The food you eat may seem healthy on the surface, but it either has unwanted side effects or contains harmful ingredients that can negate the benefits of other, truly healthy foods on your diet. It is good to know that what you eat can affect your overall health and well-being, but it is also a good idea not to be fooled by what the label says. Just because the label claims itself to be “healthy” does not mean you can just buy it right away. It is always a good idea to check the labels first to avoid getting junk masquerading as healthy food.
These “health foods” below are actually junk food in disguise:
Commercial Salad Dressings
Vegetables are undoubtedly healthy but they do not taste good by themselves. That is why dressings are used in adding flavor to their salads, turning them into delicious meals.
The issue? Many salad dressings are loaded with sugar, vegetable oils, trans fats and other unhealthy ingredients, along with various artificial chemicals. Commercial salad dressings can negate any health benefit you get from a veggie-loaded salad.
It is best to either check the ingredients list before using a salad dressing or make your own using healthy ingredients.
Contrary to what the labels say, most “fruit juices” at the grocery store are not really made of fruit at all. In fact, what you are drinking is fruit-flavored sugar water made of chemicals that taste like fruit.
Even 100 percent natural fruit juice is still not a healthy choice since the good stuff from the actual fruit (particularly fiber) are removed during the juicing process, leaving only the sugar in the final product.
Low-Carb Junk Food
Popular for many decades, low-carb diets have been confirmed by studies to effectively lose weight and improve health. Unfortunately, food manufacturers have caught up on the trend, producing low-carb-“friendly” processed foods on the market as a result.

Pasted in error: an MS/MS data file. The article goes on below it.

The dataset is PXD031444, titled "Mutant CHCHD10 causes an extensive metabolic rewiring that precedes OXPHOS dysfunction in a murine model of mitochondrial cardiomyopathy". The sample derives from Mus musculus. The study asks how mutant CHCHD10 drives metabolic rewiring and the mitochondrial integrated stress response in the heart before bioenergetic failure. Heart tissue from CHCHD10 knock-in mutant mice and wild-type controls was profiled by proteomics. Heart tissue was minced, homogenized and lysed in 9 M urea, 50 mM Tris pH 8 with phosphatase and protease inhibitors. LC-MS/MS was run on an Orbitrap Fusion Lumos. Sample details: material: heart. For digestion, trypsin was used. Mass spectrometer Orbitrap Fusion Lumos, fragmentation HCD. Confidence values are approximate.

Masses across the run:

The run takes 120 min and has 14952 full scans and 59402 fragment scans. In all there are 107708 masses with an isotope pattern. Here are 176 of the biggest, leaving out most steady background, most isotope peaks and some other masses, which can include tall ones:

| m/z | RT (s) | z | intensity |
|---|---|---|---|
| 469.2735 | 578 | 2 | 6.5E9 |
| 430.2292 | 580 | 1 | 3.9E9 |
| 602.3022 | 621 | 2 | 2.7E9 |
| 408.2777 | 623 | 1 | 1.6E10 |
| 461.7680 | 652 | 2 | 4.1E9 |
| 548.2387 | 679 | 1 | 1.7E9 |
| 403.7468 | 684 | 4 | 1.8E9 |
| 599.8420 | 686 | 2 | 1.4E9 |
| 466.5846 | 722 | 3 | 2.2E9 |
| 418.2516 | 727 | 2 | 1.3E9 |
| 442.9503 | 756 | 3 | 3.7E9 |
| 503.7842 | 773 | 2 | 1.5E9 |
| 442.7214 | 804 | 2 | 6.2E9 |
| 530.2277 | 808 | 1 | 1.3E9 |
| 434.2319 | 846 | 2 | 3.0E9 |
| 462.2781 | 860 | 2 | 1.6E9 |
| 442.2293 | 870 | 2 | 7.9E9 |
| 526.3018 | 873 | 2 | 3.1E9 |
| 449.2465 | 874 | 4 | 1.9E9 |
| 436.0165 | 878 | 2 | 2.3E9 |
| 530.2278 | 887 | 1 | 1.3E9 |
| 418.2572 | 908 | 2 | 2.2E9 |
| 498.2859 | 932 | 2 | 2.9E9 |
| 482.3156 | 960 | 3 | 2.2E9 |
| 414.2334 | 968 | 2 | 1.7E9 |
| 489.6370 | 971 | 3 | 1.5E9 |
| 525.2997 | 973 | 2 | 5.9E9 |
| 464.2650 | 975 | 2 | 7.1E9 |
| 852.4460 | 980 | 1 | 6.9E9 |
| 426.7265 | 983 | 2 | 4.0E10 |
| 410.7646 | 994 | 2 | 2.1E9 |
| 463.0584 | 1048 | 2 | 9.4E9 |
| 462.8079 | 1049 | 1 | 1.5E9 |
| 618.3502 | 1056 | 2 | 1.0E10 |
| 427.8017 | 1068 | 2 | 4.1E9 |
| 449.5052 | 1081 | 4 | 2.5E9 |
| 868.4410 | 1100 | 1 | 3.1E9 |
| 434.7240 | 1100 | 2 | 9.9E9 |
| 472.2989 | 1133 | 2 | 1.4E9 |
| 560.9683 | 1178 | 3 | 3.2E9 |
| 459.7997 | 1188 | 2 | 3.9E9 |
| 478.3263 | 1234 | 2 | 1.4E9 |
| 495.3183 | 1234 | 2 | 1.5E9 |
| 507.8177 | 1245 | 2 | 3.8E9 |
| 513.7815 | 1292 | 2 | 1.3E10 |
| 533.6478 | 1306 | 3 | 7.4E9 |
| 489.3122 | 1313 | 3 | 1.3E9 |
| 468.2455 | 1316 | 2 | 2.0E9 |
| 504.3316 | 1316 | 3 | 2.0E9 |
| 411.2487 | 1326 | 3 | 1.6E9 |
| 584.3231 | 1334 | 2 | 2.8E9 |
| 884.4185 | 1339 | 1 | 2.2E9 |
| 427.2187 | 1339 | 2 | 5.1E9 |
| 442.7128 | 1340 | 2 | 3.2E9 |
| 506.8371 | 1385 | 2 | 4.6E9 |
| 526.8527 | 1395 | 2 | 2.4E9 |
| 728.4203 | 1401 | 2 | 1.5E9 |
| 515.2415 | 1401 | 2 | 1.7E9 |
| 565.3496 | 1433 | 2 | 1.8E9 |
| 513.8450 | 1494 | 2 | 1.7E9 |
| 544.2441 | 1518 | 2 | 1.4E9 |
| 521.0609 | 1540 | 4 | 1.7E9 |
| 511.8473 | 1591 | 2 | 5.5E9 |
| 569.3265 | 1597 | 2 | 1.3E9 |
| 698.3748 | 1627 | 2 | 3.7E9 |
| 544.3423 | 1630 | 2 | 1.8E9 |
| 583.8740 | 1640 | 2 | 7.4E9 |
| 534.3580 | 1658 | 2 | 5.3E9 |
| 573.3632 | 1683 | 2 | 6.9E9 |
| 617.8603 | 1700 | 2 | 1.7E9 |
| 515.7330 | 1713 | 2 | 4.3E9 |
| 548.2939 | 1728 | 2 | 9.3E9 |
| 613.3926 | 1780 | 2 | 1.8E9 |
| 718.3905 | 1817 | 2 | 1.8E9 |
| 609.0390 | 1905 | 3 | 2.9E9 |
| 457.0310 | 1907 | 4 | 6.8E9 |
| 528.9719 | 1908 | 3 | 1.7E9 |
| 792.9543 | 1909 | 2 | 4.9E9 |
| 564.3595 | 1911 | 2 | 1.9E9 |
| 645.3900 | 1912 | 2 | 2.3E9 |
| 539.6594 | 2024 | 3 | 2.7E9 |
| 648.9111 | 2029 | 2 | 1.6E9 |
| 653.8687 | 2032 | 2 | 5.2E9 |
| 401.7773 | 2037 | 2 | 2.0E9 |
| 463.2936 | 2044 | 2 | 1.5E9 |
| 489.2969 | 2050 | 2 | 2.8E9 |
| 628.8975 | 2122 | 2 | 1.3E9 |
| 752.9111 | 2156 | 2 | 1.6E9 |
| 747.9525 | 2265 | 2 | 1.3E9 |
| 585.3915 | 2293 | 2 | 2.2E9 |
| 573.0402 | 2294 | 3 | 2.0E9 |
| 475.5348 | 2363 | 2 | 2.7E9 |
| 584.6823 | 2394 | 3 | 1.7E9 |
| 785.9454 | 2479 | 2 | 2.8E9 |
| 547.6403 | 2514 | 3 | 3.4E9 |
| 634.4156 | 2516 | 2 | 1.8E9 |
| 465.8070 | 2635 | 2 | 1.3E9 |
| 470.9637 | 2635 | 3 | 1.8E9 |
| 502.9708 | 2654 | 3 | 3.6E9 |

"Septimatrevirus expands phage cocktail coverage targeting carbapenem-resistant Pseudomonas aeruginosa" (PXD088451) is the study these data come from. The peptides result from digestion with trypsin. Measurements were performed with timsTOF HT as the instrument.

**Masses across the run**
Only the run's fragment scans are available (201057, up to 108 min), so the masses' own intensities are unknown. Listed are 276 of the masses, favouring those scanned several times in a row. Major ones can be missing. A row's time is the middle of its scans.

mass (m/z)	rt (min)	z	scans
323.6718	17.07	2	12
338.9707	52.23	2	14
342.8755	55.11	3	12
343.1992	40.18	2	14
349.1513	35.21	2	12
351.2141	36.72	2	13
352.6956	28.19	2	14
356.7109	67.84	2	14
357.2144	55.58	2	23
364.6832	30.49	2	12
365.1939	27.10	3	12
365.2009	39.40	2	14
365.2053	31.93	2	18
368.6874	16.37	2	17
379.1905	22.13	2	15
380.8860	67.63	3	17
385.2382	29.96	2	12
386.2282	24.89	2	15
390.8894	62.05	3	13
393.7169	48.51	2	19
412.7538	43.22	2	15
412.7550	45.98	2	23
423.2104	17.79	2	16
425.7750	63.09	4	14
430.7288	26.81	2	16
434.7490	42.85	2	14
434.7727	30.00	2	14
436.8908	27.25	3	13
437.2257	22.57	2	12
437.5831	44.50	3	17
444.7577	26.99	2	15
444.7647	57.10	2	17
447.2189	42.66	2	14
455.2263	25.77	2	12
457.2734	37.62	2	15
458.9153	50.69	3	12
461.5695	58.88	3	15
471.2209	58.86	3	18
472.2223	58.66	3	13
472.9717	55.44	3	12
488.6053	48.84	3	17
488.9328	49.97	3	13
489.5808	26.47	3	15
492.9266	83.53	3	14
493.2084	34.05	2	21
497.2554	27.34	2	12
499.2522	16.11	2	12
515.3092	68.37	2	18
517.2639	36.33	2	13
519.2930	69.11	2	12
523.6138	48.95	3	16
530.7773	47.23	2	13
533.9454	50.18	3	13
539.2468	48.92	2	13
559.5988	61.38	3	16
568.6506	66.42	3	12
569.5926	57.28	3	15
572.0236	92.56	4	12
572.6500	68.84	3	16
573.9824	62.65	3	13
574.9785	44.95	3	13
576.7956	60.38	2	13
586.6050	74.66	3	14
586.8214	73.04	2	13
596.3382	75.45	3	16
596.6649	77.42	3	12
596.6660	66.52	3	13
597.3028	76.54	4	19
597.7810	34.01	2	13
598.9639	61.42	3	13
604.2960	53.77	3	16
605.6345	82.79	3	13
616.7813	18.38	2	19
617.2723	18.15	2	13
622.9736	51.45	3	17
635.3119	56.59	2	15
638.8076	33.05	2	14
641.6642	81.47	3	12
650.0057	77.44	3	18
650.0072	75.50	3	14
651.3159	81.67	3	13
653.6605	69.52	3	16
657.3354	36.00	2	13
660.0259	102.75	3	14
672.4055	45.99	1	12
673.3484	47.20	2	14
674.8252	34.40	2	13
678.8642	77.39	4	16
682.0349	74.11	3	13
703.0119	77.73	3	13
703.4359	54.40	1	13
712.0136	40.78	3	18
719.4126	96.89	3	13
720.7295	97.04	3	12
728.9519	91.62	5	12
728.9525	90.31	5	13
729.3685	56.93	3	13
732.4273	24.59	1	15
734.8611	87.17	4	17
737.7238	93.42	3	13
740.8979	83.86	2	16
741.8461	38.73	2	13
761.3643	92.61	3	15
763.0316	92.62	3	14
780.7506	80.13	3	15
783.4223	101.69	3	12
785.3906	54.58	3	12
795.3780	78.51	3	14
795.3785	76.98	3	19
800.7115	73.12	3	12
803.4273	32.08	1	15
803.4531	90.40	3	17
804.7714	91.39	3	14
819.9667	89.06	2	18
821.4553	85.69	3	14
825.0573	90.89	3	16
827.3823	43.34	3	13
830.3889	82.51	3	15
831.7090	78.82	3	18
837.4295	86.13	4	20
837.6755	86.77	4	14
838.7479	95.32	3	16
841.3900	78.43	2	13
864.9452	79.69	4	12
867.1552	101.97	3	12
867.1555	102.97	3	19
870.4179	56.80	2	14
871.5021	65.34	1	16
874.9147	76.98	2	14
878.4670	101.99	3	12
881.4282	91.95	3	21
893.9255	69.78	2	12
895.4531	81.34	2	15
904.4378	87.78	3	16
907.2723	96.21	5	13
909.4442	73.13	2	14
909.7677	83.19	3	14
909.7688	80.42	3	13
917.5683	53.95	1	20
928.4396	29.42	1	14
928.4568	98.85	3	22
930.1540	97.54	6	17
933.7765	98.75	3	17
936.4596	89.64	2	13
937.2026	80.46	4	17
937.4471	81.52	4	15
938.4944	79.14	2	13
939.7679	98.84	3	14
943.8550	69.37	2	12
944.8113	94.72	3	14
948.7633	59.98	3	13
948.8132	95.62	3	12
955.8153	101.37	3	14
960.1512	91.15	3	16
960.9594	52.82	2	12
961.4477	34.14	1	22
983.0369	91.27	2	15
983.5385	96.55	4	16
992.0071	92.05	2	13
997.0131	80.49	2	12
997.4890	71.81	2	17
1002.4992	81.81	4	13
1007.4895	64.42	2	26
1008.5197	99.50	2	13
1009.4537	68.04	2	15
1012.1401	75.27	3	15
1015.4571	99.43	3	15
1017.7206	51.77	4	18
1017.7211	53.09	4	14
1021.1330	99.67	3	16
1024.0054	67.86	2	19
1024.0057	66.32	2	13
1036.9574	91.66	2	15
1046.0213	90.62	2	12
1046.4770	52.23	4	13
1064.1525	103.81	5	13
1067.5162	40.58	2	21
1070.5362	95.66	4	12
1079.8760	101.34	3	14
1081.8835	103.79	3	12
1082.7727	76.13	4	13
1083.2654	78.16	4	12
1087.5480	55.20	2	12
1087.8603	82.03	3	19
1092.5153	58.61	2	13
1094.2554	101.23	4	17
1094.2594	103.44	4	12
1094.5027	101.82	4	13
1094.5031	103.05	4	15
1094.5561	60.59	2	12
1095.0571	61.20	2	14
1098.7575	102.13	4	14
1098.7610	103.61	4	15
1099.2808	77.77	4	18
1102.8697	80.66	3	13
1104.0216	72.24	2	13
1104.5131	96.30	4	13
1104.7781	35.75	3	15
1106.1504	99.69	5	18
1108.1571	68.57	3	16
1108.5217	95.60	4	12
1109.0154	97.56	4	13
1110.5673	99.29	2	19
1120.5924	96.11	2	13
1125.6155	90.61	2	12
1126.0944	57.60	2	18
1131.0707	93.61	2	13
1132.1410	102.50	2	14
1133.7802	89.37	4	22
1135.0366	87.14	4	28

Among those foods are Atkins bars, which actually contain no real food, only chemicals and refined ingredients. Although they can be consumed occasionally without messing with your metabolism, they do not really nourish your body in the long term.
Vegan Junk Food
Often for ethical and environmental reasons, vegan diets have become popular. The problem is that many promote these diets because for the purpose of improving health. Vegan foods include processed vegan food such as vegan bacon, which are often sold on the market as replacements for non-vegan ones. Do keep in mind that these highly-processed, factory-made products are bad for almost anyone, including vegans.
Processed Organic Food
“Organic” has become a typical overused buzzword in many instances and that is not a good thing. One reason is because good manufacturers have found ways to make the same food products, except they are replaced with ingredients that happen to be organic. These ingredients include organic raw cane sugar, which is exactly identical to regular sugar, being just glucose and fructose with little to no nutrients present. In many cases, an ingredient and its organic counterpart are indistinguishable. So always check the label to see what the product contains.
We are often advised to eat vegetable- and seed-based oils such as canola and grapeseed oils. All this is based on the fact that these oils have been shown to lower blood cholesterol levels at least in the short term. Do keep in mind, however, that blood cholesterol is a risk factor and not a disease in itself.
Vegetable oils can help improve risk factors but they are not guaranteed to help prevent heart attacks, death and other actual health outcomes. In fact, despite lowering cholesterol levels, these oils have been shown by several controlled trials to potentially increase risk of developing heart disease and mental impairment.
When eaten in moderation, natural fats such as butter, coconut oil and olive oil are better alternatives for vegetable oils.
Processed Breakfast Cereals
Don’t be fooled by the way some breakfast cereals are marketed. Many of them, even those marketed toward children, have varying health claims listed on the package. These include claims such as “whole grain” or “low-fat” which may be misleading. This is especially the case when you look at the listed ingredients and see that these mostly contain refined grains, sugar and artificial chemicals. So it is important to always review the packaging to confirm what you are putting in your body and whether it is good for you.